by Heike Ewing Ott
Converting a parrot from a seed diet over to pellets can be a challenging endeavor for any parrot owner, and this is especially true for new owners. However, the benefits of a healthier diet make it truly worthwhile. This article discusses several tips and ideas that have worked successfully for others in getting birds to make the switch to a pellet diet.
How Can I Get My Bird to Eat Pellets/Vegetables?
I see a lot of questions about how to convert birds to pellets, or how to get them to eat vegetables and fruits. Actually, I have converted most birds with the instructions on the pellet package, but there are always those picky ones that you have to be more creative with….. Here are some of the things that have worked for me:
At night before going to bed, take ALL food out of your bird’s cage. When you get up in the morning, give the bird only the food you want it to start eating. After a couple of hours, give the bird the food it usually eats, but give it either for a limited time (20 minutes or so) or give a limited amount.
If you are trying to convert to pellets, leave them in the cage all day. If you’re trying to get the bird to eat fresh foods, give them again in the evening for an hour or two. Then, in the evening, about an hour or so before bedtime, again give the bird’s usual food and let it eat what it wants. Then take all food out of the cage before putting it to bed and start over. Eventually you should see the bird start eating the desired food. It won’t starve, but it will experience some hunger at those critical times that should encourage it to eat the new food.
If you are trying to get a very stubborn bird to sample greens, take its water away for 2 or 3 hours, then soak the greens in water and put them in the cage. You may have to do it more than once, but usually the bird will “accidentally” sample the greens while getting the water off of them and discover that they really are food.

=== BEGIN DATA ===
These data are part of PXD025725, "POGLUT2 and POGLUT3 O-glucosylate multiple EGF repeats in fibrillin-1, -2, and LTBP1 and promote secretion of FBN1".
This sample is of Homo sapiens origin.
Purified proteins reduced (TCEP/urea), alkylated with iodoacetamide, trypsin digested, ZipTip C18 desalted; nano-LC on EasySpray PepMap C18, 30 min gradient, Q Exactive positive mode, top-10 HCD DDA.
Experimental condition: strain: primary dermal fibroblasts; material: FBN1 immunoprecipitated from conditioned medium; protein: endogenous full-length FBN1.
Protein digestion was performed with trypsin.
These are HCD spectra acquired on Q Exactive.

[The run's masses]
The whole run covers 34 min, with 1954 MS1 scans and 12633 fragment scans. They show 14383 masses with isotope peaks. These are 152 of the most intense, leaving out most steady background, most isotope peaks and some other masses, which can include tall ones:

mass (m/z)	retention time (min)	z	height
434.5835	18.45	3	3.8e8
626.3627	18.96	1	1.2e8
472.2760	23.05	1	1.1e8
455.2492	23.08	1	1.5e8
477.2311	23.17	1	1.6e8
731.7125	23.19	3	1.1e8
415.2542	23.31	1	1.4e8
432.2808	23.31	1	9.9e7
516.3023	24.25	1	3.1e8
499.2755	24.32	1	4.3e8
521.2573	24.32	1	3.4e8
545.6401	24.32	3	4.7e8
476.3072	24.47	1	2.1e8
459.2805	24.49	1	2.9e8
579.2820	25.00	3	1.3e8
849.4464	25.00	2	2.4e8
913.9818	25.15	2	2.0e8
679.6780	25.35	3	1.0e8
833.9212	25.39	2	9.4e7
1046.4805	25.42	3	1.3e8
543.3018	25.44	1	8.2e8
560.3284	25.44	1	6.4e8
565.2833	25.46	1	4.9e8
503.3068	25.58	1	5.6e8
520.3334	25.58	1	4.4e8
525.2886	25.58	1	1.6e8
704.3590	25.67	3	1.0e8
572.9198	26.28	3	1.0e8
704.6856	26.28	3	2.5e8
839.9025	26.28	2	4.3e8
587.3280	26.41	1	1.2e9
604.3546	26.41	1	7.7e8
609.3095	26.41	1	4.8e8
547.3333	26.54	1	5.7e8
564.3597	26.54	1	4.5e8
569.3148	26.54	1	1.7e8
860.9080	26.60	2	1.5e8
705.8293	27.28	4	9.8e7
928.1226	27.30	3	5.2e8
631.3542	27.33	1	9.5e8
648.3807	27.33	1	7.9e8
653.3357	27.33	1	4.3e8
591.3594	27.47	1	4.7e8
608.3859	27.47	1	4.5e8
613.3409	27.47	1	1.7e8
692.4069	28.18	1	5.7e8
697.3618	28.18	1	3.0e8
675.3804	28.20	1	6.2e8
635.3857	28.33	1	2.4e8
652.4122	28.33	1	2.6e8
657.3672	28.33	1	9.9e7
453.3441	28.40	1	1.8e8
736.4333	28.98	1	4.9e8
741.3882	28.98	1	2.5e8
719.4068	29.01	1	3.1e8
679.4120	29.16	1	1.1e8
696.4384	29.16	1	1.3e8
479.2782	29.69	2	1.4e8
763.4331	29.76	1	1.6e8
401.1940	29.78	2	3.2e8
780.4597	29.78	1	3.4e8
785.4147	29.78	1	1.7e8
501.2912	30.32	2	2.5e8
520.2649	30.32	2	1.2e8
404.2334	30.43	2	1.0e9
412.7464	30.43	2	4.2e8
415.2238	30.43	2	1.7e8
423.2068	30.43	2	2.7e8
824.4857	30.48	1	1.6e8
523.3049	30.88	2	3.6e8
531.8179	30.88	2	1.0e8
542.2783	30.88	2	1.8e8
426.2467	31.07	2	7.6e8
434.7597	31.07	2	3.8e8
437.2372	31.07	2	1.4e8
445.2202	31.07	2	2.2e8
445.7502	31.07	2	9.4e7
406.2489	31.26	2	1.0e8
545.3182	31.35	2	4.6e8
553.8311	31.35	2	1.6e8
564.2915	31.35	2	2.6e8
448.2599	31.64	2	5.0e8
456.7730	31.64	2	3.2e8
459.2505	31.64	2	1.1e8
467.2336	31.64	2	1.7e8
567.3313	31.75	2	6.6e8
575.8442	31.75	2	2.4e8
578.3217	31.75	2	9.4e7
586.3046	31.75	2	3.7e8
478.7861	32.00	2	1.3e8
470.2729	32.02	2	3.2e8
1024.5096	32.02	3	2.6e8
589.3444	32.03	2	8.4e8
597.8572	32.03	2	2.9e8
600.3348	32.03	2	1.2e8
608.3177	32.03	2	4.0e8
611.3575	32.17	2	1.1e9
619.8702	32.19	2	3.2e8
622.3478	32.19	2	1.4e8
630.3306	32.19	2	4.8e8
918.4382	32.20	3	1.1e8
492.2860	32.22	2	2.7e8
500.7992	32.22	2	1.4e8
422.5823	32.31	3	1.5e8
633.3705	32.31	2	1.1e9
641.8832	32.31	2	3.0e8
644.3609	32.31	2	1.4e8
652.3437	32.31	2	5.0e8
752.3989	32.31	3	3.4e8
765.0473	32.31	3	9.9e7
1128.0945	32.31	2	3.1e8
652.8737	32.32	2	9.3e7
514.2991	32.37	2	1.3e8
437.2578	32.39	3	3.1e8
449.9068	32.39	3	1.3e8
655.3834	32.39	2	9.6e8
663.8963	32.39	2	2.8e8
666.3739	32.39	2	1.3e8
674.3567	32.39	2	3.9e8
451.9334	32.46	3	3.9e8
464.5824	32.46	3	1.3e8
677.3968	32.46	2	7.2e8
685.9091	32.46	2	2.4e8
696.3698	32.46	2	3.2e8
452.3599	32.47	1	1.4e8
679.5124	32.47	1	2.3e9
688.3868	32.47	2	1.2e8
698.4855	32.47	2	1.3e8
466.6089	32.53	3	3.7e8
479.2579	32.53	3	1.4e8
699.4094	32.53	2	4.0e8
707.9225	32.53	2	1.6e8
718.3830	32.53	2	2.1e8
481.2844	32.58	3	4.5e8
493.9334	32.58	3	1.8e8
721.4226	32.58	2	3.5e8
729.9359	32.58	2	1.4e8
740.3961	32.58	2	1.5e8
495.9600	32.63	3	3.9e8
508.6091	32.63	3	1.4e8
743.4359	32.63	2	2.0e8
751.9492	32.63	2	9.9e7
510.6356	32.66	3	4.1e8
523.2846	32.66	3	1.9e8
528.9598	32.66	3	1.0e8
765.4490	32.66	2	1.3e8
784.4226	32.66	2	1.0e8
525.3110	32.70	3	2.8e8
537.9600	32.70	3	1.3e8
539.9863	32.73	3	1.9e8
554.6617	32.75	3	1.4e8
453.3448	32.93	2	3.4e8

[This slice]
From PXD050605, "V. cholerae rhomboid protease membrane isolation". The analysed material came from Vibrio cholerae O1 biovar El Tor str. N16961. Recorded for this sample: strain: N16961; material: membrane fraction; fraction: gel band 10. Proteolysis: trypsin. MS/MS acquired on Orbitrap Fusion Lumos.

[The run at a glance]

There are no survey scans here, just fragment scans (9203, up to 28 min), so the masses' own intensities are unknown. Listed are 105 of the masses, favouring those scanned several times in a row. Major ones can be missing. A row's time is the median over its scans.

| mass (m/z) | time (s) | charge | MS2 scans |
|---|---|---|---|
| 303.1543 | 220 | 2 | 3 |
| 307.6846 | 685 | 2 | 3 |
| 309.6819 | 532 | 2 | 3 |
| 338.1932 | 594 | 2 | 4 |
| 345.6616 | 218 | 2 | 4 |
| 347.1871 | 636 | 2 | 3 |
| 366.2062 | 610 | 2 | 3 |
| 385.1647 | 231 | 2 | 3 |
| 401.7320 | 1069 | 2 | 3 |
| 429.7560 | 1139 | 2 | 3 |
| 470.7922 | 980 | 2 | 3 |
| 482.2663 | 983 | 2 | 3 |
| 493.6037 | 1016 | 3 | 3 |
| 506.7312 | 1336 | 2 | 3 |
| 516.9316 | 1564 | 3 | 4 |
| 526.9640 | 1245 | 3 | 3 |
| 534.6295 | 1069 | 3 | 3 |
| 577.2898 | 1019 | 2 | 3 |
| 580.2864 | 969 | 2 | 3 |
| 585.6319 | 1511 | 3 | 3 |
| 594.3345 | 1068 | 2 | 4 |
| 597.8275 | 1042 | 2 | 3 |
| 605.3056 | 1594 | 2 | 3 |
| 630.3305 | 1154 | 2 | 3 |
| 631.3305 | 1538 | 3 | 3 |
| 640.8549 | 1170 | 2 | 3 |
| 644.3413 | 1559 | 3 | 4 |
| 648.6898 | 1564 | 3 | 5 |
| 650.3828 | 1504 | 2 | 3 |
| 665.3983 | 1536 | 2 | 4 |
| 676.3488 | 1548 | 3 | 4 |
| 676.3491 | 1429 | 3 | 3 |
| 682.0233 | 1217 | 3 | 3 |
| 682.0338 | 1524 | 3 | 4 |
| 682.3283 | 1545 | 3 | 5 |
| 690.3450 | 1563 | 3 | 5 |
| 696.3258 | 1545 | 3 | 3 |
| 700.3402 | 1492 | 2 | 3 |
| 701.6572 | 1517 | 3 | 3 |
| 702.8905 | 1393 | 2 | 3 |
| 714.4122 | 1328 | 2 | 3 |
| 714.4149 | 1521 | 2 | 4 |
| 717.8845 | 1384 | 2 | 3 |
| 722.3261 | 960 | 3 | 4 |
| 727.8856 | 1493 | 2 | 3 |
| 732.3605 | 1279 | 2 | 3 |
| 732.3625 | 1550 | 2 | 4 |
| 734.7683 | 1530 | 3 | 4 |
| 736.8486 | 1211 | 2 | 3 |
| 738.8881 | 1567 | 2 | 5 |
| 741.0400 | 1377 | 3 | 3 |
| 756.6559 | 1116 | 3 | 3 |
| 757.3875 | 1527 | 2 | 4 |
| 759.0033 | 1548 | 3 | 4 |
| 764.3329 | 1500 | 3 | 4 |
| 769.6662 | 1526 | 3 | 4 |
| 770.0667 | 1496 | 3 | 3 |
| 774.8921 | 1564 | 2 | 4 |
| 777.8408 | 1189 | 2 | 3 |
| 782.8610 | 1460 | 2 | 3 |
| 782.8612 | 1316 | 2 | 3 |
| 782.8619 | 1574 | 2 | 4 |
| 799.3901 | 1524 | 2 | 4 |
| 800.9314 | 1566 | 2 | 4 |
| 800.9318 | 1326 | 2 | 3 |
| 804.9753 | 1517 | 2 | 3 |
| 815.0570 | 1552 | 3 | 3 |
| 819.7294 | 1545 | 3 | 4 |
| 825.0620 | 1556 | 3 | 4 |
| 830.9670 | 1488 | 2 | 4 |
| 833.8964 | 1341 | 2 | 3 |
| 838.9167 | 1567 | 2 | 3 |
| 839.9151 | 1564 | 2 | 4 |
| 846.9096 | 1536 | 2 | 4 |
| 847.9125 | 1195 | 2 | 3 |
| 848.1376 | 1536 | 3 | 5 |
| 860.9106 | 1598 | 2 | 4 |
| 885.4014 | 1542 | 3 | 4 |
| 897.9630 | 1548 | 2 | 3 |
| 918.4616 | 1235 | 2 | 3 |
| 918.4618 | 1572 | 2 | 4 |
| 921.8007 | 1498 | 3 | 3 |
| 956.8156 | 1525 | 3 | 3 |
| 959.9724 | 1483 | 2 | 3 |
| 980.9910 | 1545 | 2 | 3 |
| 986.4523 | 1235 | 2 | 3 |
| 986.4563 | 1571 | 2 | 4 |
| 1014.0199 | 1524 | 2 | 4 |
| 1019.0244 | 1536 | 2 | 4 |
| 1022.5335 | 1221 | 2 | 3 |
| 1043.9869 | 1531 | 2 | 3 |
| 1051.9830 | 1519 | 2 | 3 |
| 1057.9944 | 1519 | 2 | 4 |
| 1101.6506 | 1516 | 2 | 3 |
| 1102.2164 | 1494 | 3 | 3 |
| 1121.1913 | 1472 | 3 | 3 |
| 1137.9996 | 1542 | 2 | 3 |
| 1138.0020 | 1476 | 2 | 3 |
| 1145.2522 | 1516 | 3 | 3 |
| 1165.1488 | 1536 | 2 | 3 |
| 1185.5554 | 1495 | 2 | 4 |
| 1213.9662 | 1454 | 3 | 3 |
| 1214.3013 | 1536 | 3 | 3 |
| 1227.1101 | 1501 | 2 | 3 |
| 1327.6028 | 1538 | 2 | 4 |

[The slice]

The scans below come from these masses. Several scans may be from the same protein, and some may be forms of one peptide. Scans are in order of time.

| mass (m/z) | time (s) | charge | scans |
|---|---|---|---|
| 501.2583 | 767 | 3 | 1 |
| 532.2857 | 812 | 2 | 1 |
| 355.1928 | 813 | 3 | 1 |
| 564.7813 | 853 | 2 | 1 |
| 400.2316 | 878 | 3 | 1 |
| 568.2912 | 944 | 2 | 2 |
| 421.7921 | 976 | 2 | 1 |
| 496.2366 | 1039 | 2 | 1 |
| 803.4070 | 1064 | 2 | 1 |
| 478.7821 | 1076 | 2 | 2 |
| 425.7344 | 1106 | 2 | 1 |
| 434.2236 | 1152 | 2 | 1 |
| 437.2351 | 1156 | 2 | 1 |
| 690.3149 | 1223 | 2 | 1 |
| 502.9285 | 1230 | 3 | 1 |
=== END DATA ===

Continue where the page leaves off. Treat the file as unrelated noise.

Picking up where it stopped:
The Pellet Sneak: Start giving your bird a few fruit loops as a treat daily. (yes, the nasty sugary cereal – the end justfies the means in this case.) After a few days, start mixing colored pellets in with the fruit loops. The bird will, sooner or later, accidentally eat some pellets. Then gradually start reducing the number of fruit loops and adding more pellets.
Hopefully the bird will continue to eat the pellets once it has realized they are food, as the fact that the bird -doesn’t- recognize pellets as food is usually the reason they don’t eat them. If you want to go to the “natural” (not colored) pellets later, just start adding them in and gradually reduce the amount of colored ones that are in the mix.
The Reducing Diet: This one has always worked for me, but it has taken as long as eight months. To begin, measure the amount of food you give your bird. After the bird has eaten, figure the amount it has eaten as best you can, taking into account what spilled. Do it for a week until you’re sure you have a pretty good idea of how much your bird eats daily.
Now give the bird a separate dish of pellets, and always keep it filled. For the first week, give the bird 10% less than it normally eats in a day of its usual food that it has been eating. If it still doesn’t start eating the pellets, give it only 80% of what it normally eats for one week, and if it still doesn’t eat the pellets do 70% for one week. After that week, give the bird its usual food for two weeks, unlimited, to allow it to gain back any weight it may have lost. Then start over from the beginning with 90%, 80%, 70%. Keep repeating this pattern, always giving two weeks in between for the bird to recover any weight loss, until the bird starts eating the pellets.
Eat some pellets in front of your bird and pretend it can’t have any. 🙂 John says they really aren’t bad. According to him, Zupreem and Hagen taste the best, followed by Roudybush and Harrison’s, and Exact in last place.
Try Hagen Gourmet mix. Both my Quakers love it, and it has very little seed in it, but lots of other good stuff.